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My first build - a (modified) MUTTS

messyhead

Active member
#1
I'm going to start building my first flyable FT modified design, and it's going to be a MUTTS. For the same reasons as @Hai-Lee in that the FB I have access to is heavier than the FT stuff.

https://forum.flitetest.com/index.php?threads/my-mutts.57768/

However, I'm going to use the original rudder, and not have the scaloped wings or tail. I plan to build it as a 3ch first, then move up to 4ch.

Progress might be slow as time allows.

I started to make the templates last night. Ignore the cut outs on the poster board, I had used it previously to make an RR Finch glider.

mutts_template1.jpg mutts_template2.jpg
 

Hai-Lee

Old and Bold RC PILOT
Mentor
#2
I'm going to start building my first flyable FT modified design, and it's going to be a MUTTS. For the same reasons as @Hai-Lee in that the FB I have access to is heavier than the FT stuff.

https://forum.flitetest.com/index.php?threads/my-mutts.57768/

However, I'm going to use the original rudder, and not have the scaloped wings or tail. I plan to build it as a 3ch first, then move up to 4ch.

Progress might be slow as time allows.

I started to make the templates last night. Ignore the cut outs on the poster board, I had used it previously to make an RR Finch glider.

View attachment 128730 View attachment 128732
If using the MUTTS wing it can be built with dihedral and so the plane can be flown 3 channel. If you are just using the MUTTS powerpod mod on a standard TT fuselage I would ensure that you add the landing gear as sadly large batteries do not fit inside the fuselage:rolleyes:.

Again if using the original TT wings you could consider the increasing of the wing incidence to compensate for the heavier bird.

The MUTTS really loves a SF prop when using the MUTTS style wing and with full flaps, (around 40 degrees) if can crawl around, nose high) just above stall, (practice at height first of course).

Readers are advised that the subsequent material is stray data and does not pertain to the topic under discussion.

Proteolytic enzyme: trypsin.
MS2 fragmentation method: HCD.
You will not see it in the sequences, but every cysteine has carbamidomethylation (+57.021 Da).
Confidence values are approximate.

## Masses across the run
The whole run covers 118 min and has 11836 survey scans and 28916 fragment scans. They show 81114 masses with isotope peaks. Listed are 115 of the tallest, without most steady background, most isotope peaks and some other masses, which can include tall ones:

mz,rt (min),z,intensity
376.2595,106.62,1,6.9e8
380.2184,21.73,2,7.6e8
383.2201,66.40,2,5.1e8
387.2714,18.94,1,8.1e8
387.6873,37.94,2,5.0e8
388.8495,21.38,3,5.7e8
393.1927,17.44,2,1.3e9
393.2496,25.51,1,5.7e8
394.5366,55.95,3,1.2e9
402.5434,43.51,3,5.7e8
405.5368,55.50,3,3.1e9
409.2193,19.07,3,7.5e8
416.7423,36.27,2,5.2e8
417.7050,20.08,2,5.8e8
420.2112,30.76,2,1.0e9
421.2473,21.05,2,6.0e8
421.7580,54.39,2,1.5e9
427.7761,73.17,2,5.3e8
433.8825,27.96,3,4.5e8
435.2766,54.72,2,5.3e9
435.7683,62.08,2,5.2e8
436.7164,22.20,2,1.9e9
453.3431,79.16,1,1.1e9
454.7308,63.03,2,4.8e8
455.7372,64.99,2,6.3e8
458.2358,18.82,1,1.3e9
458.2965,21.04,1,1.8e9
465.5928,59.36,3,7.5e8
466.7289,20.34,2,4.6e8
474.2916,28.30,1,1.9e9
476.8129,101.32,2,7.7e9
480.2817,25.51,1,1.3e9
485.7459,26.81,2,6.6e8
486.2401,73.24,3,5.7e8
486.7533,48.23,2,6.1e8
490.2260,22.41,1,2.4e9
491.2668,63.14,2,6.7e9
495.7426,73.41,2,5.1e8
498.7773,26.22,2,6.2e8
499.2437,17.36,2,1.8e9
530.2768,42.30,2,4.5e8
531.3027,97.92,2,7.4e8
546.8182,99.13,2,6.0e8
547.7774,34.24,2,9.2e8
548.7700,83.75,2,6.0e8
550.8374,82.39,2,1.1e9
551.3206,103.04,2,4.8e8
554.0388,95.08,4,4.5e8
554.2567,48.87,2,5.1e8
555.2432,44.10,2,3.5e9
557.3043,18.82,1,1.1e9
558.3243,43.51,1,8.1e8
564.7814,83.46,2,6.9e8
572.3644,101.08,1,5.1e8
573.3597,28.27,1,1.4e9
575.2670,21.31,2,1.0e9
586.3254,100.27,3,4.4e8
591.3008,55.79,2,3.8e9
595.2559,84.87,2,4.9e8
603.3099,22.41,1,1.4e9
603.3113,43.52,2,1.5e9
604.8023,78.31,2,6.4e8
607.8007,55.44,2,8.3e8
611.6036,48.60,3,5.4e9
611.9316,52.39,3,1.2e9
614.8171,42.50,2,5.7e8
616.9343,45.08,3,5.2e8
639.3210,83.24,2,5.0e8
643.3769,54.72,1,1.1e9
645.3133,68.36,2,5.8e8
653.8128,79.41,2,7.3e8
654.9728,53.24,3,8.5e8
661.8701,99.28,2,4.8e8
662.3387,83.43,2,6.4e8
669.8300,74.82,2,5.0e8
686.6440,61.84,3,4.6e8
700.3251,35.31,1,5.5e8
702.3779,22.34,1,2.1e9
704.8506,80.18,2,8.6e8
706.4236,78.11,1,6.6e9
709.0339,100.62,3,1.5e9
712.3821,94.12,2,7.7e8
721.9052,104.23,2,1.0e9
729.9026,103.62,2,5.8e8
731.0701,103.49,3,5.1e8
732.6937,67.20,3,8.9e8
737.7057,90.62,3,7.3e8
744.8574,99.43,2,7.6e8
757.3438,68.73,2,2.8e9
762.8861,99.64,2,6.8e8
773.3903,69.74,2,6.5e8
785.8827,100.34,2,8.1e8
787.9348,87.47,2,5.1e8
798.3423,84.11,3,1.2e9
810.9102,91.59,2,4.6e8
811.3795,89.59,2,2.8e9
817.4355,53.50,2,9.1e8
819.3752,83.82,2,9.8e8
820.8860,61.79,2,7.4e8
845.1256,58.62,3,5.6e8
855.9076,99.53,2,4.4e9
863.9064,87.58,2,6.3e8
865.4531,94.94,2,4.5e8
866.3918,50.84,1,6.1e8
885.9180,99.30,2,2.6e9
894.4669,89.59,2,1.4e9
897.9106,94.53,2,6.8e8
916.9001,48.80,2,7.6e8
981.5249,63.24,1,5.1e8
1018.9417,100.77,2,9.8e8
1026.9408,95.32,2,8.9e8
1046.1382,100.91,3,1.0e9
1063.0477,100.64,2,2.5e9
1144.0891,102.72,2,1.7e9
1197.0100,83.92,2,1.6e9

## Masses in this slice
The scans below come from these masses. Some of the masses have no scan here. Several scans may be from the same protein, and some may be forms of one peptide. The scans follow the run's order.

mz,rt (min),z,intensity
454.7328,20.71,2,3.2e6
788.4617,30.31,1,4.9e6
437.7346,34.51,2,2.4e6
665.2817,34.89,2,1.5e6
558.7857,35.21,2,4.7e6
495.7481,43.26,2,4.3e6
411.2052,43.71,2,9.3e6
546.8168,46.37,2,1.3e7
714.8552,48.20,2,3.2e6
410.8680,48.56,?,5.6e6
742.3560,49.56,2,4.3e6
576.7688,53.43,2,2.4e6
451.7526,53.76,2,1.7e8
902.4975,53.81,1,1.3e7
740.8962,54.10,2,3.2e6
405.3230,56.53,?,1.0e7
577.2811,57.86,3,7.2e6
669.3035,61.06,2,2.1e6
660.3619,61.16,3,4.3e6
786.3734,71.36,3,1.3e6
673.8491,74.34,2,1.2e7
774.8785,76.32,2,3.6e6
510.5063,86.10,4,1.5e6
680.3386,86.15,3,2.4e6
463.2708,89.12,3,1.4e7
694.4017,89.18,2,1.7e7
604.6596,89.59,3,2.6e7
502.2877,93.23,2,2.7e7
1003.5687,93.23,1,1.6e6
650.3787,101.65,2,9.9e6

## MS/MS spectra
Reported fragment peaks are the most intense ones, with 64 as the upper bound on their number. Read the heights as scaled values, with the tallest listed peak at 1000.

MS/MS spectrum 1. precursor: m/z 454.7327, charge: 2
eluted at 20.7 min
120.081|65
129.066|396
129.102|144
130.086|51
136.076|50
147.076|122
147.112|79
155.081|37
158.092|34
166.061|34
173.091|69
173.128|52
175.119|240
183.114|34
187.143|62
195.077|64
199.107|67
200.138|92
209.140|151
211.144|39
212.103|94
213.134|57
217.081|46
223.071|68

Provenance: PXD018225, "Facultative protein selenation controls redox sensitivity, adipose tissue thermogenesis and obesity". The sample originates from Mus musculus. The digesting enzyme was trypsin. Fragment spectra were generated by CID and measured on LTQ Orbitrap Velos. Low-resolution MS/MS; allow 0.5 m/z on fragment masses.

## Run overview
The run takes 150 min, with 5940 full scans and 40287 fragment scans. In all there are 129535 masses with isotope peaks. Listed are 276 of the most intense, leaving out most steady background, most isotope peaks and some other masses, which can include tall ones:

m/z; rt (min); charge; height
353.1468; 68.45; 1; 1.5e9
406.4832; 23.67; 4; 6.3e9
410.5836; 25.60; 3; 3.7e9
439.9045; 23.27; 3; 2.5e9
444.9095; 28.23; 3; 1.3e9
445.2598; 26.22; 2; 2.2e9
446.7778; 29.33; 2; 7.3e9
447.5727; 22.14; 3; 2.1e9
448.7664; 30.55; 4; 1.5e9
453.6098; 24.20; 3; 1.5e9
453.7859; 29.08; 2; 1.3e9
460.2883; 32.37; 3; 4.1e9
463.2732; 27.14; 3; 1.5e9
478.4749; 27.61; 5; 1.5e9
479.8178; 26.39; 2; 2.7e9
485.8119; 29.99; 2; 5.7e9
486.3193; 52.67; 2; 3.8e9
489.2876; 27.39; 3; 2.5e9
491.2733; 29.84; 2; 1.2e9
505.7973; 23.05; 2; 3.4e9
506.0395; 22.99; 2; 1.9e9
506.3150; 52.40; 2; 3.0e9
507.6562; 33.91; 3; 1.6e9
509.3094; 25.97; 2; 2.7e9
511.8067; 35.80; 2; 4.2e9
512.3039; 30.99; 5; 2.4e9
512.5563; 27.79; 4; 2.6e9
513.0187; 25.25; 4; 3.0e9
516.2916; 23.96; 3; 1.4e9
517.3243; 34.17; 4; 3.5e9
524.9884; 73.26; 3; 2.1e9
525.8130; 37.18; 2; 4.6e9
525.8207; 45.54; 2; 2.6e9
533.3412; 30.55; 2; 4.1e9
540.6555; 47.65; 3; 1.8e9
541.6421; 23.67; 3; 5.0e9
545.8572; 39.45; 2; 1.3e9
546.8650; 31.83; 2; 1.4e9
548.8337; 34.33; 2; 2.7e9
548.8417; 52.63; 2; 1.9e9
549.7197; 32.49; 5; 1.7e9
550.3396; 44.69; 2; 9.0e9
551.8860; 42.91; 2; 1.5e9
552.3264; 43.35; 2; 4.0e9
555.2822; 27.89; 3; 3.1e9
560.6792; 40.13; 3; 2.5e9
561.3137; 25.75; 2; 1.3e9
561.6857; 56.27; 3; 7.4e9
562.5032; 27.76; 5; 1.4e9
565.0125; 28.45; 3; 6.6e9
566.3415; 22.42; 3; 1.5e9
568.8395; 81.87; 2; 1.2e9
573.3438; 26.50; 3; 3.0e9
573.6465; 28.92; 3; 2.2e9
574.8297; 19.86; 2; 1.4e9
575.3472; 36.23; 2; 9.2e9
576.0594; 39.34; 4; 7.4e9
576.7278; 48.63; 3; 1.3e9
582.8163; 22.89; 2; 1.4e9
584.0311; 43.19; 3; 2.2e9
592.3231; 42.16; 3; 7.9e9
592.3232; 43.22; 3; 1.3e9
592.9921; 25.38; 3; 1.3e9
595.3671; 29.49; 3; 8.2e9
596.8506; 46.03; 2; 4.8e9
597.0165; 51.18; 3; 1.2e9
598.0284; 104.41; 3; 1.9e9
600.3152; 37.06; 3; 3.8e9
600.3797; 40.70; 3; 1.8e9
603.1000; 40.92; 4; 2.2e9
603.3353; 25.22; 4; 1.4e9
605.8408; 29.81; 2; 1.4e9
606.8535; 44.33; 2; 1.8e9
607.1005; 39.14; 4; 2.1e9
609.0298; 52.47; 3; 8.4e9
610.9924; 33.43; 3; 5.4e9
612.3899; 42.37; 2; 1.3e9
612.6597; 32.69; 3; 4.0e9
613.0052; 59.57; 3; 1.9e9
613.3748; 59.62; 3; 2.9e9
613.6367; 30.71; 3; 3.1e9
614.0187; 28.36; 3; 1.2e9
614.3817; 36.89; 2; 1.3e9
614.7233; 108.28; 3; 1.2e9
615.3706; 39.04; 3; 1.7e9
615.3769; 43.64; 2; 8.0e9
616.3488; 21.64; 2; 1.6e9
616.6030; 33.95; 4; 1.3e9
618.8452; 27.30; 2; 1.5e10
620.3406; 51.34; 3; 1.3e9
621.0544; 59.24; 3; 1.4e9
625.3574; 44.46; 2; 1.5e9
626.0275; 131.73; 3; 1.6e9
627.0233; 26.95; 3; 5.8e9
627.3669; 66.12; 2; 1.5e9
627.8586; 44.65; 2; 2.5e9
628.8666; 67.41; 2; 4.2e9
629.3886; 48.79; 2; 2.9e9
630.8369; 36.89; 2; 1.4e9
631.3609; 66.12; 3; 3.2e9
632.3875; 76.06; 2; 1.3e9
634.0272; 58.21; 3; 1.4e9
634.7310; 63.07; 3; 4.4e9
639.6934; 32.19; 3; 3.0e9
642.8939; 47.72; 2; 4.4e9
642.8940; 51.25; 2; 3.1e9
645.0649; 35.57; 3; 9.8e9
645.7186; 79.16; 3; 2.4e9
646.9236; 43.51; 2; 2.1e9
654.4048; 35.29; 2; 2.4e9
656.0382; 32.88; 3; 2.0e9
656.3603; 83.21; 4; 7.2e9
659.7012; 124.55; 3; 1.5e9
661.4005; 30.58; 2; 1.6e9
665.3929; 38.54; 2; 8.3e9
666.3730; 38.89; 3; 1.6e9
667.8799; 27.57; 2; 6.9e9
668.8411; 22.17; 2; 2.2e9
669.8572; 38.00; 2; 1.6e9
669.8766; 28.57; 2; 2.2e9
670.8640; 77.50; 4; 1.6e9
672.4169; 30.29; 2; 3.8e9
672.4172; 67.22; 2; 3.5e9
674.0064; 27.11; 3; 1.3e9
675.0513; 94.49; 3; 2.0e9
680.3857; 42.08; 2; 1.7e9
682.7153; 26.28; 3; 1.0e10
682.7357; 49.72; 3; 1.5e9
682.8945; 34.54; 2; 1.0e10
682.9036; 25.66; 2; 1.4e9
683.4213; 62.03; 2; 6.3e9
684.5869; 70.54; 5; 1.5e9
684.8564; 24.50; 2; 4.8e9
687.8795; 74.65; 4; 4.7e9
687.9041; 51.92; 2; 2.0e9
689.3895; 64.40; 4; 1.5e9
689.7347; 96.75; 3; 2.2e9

The original version is still a flying member of my Squadron/hangar.

If you have any questions, tips, or issues just let me know!

Have fun!
 

messyhead

Active member
#3
Thanks for the tips. I was wondering how the battery and things fit inside the TT fuselage. It does seem tight. I've still to get servos, esc, and battery, but I've ordered some motors.

If the MUTTS flies better as a 4ch, then I might just go with that. My son and I have been using Phoenix a lot with the TT and 3 and 4 channel, so we should hopefully manage to fly a 4ch from the start. I know it's not exactly the same as the real thing, but I imagine there will be a lot of transfer of knowledge from the sim, and the muscle memory will be there.
 

Hai-Lee

Old and Bold RC PILOT
Mentor
#4
Thanks for the tips. I was wondering how the battery and things fit inside the TT fuselage. It does seem tight. I've still to get servos, esc, and battery, but I've ordered some motors.

If the MUTTS flies better as a 4ch, then I might just go with that. My son and I have been using Phoenix a lot with the TT and 3 and 4 channel, so we should hopefully manage to fly a 4ch from the start. I know it's not exactly the same as the real thing, but I imagine there will be a lot of transfer of knowledge from the sim, and the muscle memory will be there.
The modified Powerpod allows a 1300 3S battery to be fitted inside the fuselage. As both the motor and battery can now be a lot heavier it is possible to shift the ESC further into the fuselage and the servos further back in the outside of the fuselage to keep the balance where it should be.

The landing gear can be either Tricycle or Taildragger which ever suits you better.

As you are still lacking a bit of flight experience I would recommend that you fit a few degrees of dihedral as well just to give a little additional stability. If you go with the original flat wing then ensure that you use between 30 and 40 degrees of Expo just to make your control responses, (Especially the Ailerons), just a little subdued and to reduce any tendency to overcontrol initially.

If you wish it will fly using the original polyhedral TT wing but with the extra weight you may need to increase the wing incidence to keep the lift up and the required speed down. This cn be simply achieved by fitting a paddle pop stick under the wing Leading Edge.

If you have any build questions just ask!

Have fun!
 

messyhead

Active member
#5
So as I'm quite new to this hobby, the electrics side of it still confuses me. Although I've not done a lot of reading up on batteries, esc, motors so far beyond the basics.

This is the kit I'm looking at getting for this build. Does it seem ok for this build?